The banner blurb for the documentary “Black Ice” states “When preventing a crime makes you a criminal, giving up is not an option.” Giving up actually is an option, but if you want to see what commitment needs to look like in the 21st century, check out a stirring example of how Greenpeace stands up to the real criminals, the big time criminals of our age.
The film plays like a thriller with confrontation on the high seas, guns, jail cells, courtrooms. What crime was the “Arctic 30” preventing? With Arctic ice turning to Arctic water, oil companies with a bad stewardship record are scrambling to dip oil sucking straws into a harsh environment.
Set aside, if you can, that such fossil fuel investment is being pushed where global climate change has already contributed to turning Arctic ice to water. The risks of incidents like the BP disaster in the Gulf of Mexico are too likely, too costly.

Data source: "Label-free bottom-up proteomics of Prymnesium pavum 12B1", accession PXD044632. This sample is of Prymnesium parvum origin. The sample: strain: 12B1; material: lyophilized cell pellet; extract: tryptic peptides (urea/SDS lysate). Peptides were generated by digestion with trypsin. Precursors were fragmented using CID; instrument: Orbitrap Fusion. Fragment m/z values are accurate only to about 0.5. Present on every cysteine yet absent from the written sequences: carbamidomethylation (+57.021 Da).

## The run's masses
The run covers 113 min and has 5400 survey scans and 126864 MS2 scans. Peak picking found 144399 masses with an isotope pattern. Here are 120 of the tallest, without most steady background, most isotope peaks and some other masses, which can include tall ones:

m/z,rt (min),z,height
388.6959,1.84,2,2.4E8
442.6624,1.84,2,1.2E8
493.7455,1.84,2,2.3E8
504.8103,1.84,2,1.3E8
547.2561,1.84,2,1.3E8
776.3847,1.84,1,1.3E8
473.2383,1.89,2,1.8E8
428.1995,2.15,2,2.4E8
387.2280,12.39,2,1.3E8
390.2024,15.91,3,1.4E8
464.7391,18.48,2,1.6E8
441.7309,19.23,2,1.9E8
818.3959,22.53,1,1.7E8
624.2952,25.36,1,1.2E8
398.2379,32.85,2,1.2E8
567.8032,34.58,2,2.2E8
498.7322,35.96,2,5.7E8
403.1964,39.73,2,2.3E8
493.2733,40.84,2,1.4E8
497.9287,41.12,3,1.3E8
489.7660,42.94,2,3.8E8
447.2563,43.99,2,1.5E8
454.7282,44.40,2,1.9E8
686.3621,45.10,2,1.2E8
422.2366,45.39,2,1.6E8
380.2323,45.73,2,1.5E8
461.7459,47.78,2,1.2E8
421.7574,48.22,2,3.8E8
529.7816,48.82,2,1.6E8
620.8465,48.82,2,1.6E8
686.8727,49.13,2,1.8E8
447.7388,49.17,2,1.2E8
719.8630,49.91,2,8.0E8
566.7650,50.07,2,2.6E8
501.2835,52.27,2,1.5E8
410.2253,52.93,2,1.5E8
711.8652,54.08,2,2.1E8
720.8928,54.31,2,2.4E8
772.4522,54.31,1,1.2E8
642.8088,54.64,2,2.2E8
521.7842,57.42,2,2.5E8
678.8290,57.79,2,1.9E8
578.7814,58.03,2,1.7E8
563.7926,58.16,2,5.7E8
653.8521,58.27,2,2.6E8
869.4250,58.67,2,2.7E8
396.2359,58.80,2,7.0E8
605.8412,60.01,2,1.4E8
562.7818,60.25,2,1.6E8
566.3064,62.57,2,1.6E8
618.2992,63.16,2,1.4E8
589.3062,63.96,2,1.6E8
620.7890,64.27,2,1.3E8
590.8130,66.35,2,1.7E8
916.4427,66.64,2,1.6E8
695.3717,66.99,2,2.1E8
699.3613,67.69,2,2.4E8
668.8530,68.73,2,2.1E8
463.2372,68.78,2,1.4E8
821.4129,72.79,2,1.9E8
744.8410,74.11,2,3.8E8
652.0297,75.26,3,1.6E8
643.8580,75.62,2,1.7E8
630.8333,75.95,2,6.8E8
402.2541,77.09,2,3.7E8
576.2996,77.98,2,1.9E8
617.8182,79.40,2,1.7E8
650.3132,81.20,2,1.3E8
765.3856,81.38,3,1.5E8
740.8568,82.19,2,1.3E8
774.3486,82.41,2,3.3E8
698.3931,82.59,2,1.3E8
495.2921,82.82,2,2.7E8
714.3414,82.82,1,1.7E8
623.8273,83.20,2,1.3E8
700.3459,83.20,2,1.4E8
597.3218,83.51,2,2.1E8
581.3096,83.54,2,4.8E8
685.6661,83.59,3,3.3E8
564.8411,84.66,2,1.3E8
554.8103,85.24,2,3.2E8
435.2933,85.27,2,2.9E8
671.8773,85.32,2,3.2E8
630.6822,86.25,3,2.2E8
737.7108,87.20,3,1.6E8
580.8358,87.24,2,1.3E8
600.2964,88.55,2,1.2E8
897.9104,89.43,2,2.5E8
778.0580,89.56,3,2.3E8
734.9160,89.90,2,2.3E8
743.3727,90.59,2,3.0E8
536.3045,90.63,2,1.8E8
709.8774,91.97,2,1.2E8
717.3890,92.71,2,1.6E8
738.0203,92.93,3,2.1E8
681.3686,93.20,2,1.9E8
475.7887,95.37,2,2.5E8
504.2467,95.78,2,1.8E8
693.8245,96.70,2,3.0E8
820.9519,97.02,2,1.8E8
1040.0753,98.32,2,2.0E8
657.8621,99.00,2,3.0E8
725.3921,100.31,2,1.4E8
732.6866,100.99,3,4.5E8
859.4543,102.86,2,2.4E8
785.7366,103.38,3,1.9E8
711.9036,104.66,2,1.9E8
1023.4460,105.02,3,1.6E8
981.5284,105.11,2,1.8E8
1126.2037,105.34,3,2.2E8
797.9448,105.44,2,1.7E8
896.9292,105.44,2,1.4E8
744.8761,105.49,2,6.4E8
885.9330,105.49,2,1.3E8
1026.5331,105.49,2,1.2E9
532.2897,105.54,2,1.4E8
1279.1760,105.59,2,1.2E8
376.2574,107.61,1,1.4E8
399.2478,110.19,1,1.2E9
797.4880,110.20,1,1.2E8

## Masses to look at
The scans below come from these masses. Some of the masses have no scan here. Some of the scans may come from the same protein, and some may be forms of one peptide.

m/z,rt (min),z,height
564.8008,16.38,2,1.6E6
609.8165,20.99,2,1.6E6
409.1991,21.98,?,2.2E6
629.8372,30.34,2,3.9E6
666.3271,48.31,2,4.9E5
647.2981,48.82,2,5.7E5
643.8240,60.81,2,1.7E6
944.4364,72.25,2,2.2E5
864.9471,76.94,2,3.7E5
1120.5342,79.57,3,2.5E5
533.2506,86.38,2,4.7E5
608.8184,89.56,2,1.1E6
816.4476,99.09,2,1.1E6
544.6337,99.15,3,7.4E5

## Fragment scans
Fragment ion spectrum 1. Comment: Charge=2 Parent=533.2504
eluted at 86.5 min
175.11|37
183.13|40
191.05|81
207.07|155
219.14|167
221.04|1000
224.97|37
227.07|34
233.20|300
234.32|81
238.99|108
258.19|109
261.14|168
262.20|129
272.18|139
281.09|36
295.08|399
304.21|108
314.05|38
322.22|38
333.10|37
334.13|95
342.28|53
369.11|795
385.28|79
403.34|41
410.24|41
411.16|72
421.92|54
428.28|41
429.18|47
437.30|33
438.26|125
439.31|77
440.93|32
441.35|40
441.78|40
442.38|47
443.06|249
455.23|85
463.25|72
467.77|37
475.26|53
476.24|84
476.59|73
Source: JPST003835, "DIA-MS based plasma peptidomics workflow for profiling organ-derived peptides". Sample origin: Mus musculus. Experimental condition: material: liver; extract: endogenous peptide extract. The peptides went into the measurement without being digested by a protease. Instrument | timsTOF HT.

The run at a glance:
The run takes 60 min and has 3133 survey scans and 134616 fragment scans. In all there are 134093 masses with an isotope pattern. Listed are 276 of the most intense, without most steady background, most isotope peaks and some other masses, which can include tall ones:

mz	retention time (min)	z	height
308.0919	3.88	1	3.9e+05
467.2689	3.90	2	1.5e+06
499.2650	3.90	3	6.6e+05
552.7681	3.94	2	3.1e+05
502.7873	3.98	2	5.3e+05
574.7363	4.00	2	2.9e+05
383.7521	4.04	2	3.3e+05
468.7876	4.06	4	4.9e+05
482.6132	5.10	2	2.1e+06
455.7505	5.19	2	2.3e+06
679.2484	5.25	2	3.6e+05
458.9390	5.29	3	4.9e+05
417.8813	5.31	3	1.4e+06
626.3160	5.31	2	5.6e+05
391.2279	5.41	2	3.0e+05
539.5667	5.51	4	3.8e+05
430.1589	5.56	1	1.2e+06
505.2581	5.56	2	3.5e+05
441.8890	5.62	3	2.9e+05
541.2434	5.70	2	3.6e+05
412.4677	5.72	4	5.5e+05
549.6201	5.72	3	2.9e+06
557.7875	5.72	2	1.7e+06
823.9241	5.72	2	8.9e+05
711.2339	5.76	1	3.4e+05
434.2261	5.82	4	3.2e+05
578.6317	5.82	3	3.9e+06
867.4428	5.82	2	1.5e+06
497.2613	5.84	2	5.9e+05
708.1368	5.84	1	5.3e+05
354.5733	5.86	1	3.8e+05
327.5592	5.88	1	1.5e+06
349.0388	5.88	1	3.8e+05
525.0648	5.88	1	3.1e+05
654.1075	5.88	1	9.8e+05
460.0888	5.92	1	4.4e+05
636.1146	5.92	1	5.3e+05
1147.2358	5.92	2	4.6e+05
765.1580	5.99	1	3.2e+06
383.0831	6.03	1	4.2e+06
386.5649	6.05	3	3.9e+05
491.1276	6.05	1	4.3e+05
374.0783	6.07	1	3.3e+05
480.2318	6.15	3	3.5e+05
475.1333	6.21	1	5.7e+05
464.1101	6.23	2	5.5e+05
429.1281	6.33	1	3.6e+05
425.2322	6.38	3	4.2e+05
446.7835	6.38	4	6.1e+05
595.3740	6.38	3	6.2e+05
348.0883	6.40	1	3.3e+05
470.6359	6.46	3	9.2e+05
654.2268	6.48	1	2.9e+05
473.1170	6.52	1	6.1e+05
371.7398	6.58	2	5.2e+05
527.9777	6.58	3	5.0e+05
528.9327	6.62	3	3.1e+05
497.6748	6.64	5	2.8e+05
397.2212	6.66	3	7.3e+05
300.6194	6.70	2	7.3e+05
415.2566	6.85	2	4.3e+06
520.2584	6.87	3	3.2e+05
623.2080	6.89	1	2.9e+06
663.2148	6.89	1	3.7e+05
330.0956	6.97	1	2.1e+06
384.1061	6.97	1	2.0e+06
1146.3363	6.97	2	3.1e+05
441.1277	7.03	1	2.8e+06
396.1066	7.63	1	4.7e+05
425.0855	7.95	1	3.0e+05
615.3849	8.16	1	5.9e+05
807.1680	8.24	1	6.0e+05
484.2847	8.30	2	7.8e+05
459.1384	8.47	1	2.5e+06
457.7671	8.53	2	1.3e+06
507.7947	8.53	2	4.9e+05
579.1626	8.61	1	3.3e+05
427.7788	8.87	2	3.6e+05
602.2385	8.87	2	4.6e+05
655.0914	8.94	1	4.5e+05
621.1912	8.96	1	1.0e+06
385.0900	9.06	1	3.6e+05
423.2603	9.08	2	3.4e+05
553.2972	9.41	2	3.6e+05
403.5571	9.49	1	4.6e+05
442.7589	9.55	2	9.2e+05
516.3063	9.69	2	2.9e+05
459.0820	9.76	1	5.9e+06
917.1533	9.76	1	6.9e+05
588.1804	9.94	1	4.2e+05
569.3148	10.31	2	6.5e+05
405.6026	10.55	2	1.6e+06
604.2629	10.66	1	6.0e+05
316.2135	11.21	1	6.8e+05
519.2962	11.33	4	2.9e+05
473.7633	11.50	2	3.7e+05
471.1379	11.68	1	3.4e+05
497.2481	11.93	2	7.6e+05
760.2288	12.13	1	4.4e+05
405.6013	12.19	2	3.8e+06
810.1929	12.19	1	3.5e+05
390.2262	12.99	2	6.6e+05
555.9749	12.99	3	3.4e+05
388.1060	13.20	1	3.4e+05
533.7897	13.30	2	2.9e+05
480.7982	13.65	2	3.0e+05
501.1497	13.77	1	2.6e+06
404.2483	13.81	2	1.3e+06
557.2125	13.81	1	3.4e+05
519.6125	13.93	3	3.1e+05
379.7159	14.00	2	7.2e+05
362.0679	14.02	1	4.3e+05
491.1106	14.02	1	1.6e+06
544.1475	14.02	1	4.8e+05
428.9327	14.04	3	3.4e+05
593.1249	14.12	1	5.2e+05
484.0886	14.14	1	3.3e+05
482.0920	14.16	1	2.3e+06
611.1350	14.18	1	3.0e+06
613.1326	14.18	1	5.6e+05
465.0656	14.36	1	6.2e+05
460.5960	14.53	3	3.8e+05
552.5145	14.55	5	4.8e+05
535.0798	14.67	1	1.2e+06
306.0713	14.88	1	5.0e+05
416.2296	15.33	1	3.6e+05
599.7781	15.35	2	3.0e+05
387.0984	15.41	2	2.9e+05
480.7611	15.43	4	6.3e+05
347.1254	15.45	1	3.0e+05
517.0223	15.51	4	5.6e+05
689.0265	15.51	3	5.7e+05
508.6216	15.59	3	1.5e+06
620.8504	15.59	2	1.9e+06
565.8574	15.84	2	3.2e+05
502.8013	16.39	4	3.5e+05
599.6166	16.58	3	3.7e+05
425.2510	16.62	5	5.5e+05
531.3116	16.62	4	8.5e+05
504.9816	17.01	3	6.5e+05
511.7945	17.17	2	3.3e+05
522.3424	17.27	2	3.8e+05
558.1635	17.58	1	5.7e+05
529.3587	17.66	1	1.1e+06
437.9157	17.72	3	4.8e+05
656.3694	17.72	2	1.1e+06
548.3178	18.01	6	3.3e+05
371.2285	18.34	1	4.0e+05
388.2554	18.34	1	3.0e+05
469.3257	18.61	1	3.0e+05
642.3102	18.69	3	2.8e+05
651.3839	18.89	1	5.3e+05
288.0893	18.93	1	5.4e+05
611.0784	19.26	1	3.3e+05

Well documented on film, the Russian Coast Guard escalated their attempts to stop non-violent protest in international waters. Besides gunfire and cannon fire, troops by helicopter jumped the Greenpeace vessel. They took over the boat. They towed it five days and threw 30 dedicated activists in prison. Lacking quite a bit in the way of due process, the best charge the Russians could come up with was piracy. Who, one might ask, are the pirates?
Millions worldwide swelled support that eventually undermined one of Russia’s weaker attempts at flexing muscle and bluster, but only after 30 people from 19 countries spent 2 months in jail, anxious about being locked up for years.
Greenpeace has been on the front lines for decades. The shipmates in “Black Ice” never anticipated the level of attention that this particular mission would generate. Oil operations continue apace in the Arctic. Greenpeace got out of jail and went out protesting some more.